Sr: Quantum Many-body Physics

Quantum many-body simulations with a strontium standing-wave cavity system

We have observed the emergence of infinite range interactions between atoms.  The interactions are mediated via the cavity mode as an interaction bus into which atoms can emit a photon and another atom can absorb it.  Remarkably, this process can be mapped onto a spin-exchange process, opening the door to exploring a host of quantum many-body simulations, one of the core thrusts of today's quantum science.  AMO systems such as our opens the door to not only emulating systems in condensed matter, but to also realize simulations of phenomena that are not accessible in solid state systems.  These systems also sit at the intersection of precision quantum sensing and many-body physics, opening the door to cross-fertilizing what would normally be considered distinct and separate fields of physics.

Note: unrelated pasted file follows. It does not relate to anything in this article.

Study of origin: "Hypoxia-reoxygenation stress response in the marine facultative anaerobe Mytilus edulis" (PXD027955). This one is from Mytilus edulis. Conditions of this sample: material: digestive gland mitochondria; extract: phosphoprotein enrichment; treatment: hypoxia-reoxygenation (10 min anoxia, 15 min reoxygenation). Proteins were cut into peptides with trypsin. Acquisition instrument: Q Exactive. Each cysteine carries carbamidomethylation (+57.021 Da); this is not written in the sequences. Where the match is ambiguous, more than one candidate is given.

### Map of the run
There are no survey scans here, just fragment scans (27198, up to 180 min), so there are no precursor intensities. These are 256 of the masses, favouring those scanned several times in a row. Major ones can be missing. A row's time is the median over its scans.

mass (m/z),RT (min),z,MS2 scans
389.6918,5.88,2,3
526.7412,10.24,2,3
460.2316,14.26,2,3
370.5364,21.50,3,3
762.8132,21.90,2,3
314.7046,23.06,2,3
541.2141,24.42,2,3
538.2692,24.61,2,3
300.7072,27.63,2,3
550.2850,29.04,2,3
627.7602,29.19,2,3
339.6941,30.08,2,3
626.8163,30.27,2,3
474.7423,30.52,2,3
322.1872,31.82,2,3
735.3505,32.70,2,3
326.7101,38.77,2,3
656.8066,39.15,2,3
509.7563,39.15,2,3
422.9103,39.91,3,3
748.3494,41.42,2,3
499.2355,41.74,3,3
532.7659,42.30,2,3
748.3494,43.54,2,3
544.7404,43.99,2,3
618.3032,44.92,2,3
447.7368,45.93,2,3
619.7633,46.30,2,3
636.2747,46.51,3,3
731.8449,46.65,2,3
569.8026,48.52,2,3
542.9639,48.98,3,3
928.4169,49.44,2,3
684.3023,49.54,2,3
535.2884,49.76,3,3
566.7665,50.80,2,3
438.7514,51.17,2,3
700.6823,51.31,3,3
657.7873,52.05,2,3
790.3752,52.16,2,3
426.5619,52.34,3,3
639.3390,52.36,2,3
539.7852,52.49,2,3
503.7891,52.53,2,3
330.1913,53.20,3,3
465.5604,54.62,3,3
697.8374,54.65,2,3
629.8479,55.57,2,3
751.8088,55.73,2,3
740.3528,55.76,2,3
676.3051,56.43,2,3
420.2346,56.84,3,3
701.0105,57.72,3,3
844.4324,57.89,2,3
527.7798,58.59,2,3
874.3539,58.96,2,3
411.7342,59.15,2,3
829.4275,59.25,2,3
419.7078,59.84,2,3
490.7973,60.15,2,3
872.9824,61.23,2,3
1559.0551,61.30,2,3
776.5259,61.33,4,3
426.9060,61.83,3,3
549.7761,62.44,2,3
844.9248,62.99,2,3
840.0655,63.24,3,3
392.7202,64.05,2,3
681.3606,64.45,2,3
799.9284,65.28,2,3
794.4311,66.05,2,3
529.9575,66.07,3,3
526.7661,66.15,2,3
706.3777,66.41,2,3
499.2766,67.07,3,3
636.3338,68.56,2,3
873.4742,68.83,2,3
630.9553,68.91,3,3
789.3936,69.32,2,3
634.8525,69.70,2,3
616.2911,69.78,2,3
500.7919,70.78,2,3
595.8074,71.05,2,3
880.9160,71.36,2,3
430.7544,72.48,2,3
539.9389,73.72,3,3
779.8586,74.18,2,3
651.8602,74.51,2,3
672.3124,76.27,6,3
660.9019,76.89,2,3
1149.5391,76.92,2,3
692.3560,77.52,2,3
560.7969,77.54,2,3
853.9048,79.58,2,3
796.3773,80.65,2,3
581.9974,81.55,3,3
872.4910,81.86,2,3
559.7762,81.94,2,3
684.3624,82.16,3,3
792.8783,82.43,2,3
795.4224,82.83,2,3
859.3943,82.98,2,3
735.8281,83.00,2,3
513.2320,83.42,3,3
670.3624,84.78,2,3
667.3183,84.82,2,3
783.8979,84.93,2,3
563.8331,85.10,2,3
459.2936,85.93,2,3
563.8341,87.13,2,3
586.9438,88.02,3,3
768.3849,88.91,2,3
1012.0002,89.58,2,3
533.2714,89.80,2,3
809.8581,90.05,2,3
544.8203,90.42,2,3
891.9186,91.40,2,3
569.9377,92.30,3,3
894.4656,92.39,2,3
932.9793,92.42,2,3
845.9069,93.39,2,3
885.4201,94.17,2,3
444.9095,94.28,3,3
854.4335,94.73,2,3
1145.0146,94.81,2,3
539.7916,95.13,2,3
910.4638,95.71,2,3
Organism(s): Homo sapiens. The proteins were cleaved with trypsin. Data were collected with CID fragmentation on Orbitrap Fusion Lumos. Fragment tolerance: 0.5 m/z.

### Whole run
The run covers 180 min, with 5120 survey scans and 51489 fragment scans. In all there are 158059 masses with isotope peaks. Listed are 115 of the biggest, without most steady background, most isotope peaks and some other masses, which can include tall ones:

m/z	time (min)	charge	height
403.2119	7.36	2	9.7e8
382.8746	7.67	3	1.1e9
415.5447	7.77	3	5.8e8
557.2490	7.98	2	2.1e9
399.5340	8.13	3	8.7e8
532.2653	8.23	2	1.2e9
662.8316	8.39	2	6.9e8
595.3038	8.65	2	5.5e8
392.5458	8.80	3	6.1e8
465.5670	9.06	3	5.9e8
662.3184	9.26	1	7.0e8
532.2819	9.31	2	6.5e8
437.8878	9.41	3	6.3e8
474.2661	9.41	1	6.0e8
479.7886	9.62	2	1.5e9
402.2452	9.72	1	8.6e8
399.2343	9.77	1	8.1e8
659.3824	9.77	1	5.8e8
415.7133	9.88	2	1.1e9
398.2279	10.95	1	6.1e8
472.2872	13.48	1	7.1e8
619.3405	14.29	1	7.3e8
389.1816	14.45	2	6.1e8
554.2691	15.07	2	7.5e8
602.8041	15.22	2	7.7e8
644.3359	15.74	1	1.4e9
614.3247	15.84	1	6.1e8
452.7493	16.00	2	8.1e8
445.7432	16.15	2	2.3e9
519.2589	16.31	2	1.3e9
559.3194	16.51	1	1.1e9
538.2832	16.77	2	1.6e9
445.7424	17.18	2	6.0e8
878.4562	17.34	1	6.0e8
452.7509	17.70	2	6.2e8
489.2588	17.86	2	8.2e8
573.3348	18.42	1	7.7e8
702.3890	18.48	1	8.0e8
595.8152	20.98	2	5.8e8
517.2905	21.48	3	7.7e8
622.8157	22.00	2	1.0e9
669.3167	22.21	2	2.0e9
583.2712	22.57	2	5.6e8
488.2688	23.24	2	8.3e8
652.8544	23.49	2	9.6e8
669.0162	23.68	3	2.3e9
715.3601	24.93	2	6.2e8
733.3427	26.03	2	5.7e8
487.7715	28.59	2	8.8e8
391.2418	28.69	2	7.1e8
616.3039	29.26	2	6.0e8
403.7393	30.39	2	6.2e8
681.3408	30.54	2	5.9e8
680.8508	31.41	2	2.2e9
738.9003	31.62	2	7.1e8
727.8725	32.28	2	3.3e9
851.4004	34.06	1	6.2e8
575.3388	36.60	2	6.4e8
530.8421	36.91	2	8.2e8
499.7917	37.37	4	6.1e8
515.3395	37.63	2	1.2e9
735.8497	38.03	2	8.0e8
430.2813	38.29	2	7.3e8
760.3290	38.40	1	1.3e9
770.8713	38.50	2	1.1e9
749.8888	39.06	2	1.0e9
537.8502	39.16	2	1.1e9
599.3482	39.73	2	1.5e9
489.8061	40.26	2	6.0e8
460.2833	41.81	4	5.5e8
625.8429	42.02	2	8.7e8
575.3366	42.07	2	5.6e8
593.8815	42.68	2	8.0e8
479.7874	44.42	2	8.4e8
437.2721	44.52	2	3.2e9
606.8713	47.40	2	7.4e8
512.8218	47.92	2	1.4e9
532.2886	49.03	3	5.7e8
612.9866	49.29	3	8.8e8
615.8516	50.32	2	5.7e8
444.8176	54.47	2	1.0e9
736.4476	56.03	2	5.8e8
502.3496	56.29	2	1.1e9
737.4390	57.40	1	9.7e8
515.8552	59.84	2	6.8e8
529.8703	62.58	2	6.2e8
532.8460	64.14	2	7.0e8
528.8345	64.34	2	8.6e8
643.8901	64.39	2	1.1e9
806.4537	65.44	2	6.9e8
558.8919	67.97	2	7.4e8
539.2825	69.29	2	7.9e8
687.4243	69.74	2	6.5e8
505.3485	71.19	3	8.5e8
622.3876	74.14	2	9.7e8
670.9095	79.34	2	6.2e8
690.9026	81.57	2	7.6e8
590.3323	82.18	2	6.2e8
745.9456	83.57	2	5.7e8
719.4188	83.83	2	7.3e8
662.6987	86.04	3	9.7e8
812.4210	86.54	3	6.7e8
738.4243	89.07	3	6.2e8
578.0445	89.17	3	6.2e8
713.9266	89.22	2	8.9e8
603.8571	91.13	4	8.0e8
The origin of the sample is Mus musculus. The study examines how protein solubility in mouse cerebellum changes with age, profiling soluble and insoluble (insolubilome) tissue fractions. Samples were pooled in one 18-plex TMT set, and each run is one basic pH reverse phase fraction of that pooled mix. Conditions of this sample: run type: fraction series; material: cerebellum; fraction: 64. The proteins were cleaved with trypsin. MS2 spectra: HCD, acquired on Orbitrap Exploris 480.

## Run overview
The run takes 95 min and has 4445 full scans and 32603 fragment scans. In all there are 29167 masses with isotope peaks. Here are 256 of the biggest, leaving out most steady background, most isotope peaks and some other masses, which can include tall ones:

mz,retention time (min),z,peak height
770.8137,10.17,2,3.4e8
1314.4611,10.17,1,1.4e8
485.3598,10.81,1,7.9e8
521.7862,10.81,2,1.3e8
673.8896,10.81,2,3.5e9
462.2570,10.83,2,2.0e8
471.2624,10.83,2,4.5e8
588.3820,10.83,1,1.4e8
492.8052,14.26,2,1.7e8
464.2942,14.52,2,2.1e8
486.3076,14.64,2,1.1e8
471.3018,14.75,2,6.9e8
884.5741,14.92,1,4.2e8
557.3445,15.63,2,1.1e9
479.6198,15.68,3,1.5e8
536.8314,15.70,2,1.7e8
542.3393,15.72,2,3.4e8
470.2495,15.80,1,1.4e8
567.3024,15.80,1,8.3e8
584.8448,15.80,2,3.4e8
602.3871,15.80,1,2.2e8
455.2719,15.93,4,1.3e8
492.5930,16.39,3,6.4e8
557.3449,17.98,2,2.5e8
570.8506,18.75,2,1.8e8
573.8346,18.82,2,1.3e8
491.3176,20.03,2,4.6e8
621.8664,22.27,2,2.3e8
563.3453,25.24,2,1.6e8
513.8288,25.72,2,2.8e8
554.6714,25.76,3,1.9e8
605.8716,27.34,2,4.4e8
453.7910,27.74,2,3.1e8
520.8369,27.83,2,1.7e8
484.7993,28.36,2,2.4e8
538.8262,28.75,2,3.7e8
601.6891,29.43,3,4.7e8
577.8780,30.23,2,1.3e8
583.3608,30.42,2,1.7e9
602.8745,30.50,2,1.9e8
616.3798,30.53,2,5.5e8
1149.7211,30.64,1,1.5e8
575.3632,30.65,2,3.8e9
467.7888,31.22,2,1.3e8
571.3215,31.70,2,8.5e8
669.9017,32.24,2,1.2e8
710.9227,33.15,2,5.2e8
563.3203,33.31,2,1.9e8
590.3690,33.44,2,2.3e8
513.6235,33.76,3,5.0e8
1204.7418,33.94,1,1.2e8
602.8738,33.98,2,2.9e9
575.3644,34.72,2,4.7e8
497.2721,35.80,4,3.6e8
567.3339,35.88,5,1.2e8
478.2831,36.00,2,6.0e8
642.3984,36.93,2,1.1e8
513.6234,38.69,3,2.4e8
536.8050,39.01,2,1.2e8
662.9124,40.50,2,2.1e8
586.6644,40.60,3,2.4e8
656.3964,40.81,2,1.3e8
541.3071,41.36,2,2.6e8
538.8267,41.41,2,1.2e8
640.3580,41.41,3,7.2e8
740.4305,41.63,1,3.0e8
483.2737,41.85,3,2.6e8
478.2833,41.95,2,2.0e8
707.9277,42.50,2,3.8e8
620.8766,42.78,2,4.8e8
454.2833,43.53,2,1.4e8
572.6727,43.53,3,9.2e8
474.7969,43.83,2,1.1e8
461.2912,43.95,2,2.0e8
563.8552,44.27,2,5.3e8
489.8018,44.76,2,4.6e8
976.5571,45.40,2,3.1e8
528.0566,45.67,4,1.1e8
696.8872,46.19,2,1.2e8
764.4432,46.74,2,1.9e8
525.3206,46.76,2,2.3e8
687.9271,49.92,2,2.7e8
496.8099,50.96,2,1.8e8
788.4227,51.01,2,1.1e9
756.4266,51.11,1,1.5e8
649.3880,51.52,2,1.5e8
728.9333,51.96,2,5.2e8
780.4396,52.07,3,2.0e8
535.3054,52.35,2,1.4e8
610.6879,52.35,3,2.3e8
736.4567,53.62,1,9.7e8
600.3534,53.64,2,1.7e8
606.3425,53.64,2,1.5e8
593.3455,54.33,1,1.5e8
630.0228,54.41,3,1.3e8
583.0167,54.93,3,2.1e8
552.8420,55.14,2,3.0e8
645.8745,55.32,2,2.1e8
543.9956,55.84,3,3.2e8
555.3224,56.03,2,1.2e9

Spin Exchange on a milliHertz transition

We have observed strontium atoms undergoing spin-exchange with the effective spin down the ground state and spin up the excited state with a milliHertz radiative linewidth.   Such an interaction might be harnessed in the future to protect quantum coherence or realize entangled states.

Out of Equilibrium Dynamical Phase Transition

Traditional quantum condensed matter systems explore ground state properties.  Our atom-cavity system allows to explore such physics, but also to place the system out of equilibrium to explore new types of phase transitions.  Recently we were able to observe a phase transition in the effective magnetization that arises from the competition between single-particle and collective physics.